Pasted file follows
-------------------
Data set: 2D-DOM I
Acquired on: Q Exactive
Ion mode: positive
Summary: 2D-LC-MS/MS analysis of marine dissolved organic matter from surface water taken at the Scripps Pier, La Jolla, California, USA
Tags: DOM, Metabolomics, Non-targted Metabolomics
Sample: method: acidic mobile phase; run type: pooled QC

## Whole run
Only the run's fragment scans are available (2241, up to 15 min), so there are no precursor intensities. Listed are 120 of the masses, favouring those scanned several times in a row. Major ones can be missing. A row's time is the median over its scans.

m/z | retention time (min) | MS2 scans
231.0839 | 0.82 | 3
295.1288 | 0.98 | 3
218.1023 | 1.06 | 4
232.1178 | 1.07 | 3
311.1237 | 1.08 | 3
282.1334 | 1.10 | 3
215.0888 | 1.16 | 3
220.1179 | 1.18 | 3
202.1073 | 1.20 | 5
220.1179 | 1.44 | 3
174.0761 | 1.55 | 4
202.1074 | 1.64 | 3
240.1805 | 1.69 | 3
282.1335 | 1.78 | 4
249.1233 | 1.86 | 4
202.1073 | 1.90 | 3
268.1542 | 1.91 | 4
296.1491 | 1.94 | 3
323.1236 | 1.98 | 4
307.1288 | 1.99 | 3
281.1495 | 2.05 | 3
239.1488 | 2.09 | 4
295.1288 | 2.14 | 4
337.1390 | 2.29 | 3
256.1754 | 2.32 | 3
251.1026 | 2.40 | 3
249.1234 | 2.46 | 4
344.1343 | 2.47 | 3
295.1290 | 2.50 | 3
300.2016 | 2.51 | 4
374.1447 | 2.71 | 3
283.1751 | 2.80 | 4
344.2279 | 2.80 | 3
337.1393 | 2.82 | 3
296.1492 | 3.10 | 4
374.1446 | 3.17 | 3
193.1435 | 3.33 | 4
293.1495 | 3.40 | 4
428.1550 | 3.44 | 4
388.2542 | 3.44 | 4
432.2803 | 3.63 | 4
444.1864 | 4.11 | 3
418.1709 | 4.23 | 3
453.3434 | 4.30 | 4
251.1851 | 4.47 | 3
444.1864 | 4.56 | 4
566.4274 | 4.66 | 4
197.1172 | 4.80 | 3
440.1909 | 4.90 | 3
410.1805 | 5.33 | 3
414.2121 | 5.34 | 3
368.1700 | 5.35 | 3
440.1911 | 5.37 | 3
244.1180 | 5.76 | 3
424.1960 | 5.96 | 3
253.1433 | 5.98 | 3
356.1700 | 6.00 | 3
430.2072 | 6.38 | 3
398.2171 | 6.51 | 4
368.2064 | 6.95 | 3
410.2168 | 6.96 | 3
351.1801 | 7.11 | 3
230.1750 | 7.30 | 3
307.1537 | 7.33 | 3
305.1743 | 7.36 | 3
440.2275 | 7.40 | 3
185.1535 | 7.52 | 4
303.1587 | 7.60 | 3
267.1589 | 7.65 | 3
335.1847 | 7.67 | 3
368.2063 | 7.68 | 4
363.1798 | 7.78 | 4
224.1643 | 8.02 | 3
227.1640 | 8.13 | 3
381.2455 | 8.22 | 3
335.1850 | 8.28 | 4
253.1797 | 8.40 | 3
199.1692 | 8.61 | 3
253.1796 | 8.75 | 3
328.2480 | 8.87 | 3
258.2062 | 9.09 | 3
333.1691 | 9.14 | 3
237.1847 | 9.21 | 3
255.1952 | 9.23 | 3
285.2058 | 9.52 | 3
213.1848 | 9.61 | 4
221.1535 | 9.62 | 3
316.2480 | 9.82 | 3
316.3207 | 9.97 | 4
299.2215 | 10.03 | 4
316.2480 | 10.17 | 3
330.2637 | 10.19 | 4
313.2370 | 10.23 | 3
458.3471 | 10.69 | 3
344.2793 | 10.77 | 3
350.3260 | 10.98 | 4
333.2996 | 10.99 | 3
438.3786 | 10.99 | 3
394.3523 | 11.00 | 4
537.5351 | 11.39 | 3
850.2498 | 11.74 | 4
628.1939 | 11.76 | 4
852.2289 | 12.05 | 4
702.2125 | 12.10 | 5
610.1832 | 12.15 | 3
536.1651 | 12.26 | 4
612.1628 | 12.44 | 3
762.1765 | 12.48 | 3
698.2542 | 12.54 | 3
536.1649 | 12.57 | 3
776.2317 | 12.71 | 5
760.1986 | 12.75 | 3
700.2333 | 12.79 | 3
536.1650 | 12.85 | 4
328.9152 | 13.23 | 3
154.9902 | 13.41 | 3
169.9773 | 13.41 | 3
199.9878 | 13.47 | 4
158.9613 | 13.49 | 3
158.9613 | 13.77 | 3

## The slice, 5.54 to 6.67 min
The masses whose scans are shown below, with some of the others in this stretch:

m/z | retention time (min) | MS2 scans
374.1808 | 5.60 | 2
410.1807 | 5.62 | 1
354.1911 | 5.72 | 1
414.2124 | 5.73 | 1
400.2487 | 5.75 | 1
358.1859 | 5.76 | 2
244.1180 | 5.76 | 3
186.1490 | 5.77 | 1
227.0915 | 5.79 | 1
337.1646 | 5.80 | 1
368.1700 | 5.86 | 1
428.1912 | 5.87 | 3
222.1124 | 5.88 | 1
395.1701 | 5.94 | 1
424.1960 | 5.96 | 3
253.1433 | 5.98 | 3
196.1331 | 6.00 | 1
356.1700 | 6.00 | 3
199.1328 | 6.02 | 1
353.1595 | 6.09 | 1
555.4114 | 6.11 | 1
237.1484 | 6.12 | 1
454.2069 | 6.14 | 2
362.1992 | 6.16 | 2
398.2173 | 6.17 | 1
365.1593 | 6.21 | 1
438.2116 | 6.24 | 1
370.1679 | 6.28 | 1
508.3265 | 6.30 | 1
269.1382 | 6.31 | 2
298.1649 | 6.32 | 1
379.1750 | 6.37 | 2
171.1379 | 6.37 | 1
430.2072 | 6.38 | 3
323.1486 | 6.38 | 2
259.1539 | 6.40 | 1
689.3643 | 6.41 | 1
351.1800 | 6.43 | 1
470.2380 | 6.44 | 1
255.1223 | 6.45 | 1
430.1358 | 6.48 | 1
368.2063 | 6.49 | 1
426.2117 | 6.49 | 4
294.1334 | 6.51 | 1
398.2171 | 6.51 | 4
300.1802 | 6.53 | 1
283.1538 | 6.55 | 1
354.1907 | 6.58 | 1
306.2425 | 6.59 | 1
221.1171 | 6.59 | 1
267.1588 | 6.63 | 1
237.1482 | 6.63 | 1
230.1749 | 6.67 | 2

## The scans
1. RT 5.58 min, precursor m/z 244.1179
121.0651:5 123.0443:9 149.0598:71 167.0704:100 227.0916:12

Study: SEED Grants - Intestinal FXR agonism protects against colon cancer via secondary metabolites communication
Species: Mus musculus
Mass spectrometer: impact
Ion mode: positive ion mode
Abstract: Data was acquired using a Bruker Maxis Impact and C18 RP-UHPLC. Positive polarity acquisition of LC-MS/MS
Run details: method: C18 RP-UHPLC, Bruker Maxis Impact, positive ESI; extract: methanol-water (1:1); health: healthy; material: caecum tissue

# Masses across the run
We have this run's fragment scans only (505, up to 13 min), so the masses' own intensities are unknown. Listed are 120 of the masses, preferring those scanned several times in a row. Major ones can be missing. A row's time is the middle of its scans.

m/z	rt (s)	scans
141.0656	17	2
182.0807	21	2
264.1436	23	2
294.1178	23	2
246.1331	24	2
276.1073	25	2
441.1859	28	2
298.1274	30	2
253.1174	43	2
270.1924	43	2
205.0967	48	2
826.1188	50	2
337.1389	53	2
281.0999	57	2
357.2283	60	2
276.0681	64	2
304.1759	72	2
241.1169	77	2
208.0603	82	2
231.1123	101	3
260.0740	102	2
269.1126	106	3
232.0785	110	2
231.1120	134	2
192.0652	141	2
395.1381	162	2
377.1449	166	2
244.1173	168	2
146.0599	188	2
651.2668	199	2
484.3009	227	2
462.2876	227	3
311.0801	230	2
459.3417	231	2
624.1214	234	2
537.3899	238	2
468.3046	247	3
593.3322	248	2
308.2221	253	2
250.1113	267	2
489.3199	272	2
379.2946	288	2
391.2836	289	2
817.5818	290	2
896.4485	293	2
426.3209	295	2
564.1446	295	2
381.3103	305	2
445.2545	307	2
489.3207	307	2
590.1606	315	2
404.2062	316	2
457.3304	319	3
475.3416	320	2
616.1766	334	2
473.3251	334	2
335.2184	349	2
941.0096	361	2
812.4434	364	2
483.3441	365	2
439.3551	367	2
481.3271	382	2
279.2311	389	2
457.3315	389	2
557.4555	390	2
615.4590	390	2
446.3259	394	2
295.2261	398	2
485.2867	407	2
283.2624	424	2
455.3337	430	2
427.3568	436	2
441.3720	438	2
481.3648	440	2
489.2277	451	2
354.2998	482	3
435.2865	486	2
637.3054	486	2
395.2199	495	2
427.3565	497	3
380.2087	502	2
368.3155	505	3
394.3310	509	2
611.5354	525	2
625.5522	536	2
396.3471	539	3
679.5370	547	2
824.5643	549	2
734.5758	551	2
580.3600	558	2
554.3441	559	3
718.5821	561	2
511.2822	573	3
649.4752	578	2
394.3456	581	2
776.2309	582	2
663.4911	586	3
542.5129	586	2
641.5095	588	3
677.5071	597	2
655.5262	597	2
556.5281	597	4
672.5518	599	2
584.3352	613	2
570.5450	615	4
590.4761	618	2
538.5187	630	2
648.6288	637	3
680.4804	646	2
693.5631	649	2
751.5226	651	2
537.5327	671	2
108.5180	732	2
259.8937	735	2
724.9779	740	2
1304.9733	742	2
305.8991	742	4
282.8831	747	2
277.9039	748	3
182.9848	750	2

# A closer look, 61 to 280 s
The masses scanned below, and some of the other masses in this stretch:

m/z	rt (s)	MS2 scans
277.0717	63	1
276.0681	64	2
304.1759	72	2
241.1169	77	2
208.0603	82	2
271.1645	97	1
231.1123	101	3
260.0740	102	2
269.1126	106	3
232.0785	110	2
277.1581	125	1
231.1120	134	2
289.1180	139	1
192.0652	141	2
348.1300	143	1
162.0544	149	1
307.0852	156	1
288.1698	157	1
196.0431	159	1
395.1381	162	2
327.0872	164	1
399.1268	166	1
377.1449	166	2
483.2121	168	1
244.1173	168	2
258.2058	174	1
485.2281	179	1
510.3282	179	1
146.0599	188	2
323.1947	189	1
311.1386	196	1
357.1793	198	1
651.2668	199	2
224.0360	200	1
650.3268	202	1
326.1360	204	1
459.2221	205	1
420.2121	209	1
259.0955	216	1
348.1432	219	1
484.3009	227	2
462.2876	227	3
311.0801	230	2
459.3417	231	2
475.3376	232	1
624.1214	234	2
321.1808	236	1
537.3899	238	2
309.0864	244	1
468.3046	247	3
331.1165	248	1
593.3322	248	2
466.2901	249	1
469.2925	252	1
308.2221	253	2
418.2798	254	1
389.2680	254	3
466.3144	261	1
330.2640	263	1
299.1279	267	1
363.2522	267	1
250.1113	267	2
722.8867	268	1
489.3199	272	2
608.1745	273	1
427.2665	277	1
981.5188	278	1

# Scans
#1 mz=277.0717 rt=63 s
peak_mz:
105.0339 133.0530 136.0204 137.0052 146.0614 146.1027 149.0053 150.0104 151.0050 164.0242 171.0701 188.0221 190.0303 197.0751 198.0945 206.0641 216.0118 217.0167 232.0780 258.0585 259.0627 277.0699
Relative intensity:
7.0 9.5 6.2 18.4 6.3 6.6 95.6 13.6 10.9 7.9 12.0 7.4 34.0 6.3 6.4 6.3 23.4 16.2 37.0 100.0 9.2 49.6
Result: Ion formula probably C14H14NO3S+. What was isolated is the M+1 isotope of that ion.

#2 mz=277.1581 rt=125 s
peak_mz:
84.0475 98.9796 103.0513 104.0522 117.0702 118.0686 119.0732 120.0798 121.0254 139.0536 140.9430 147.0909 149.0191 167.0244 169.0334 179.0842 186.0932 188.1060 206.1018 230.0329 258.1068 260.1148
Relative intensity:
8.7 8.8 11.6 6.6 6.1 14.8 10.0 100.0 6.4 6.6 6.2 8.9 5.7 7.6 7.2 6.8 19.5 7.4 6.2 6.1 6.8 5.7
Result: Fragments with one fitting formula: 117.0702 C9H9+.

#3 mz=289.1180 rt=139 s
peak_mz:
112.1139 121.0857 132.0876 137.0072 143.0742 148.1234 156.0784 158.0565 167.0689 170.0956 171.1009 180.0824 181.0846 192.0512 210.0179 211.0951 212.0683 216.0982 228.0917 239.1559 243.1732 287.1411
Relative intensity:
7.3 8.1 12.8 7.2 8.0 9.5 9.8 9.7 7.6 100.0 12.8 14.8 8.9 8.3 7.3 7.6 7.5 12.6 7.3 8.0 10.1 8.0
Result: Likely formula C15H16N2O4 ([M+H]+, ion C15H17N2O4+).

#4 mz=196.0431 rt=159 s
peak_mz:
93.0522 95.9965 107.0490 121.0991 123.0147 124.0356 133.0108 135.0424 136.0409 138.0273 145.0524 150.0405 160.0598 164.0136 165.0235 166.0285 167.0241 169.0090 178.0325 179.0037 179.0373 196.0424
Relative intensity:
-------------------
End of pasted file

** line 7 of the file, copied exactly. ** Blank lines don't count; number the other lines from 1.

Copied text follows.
## Whole run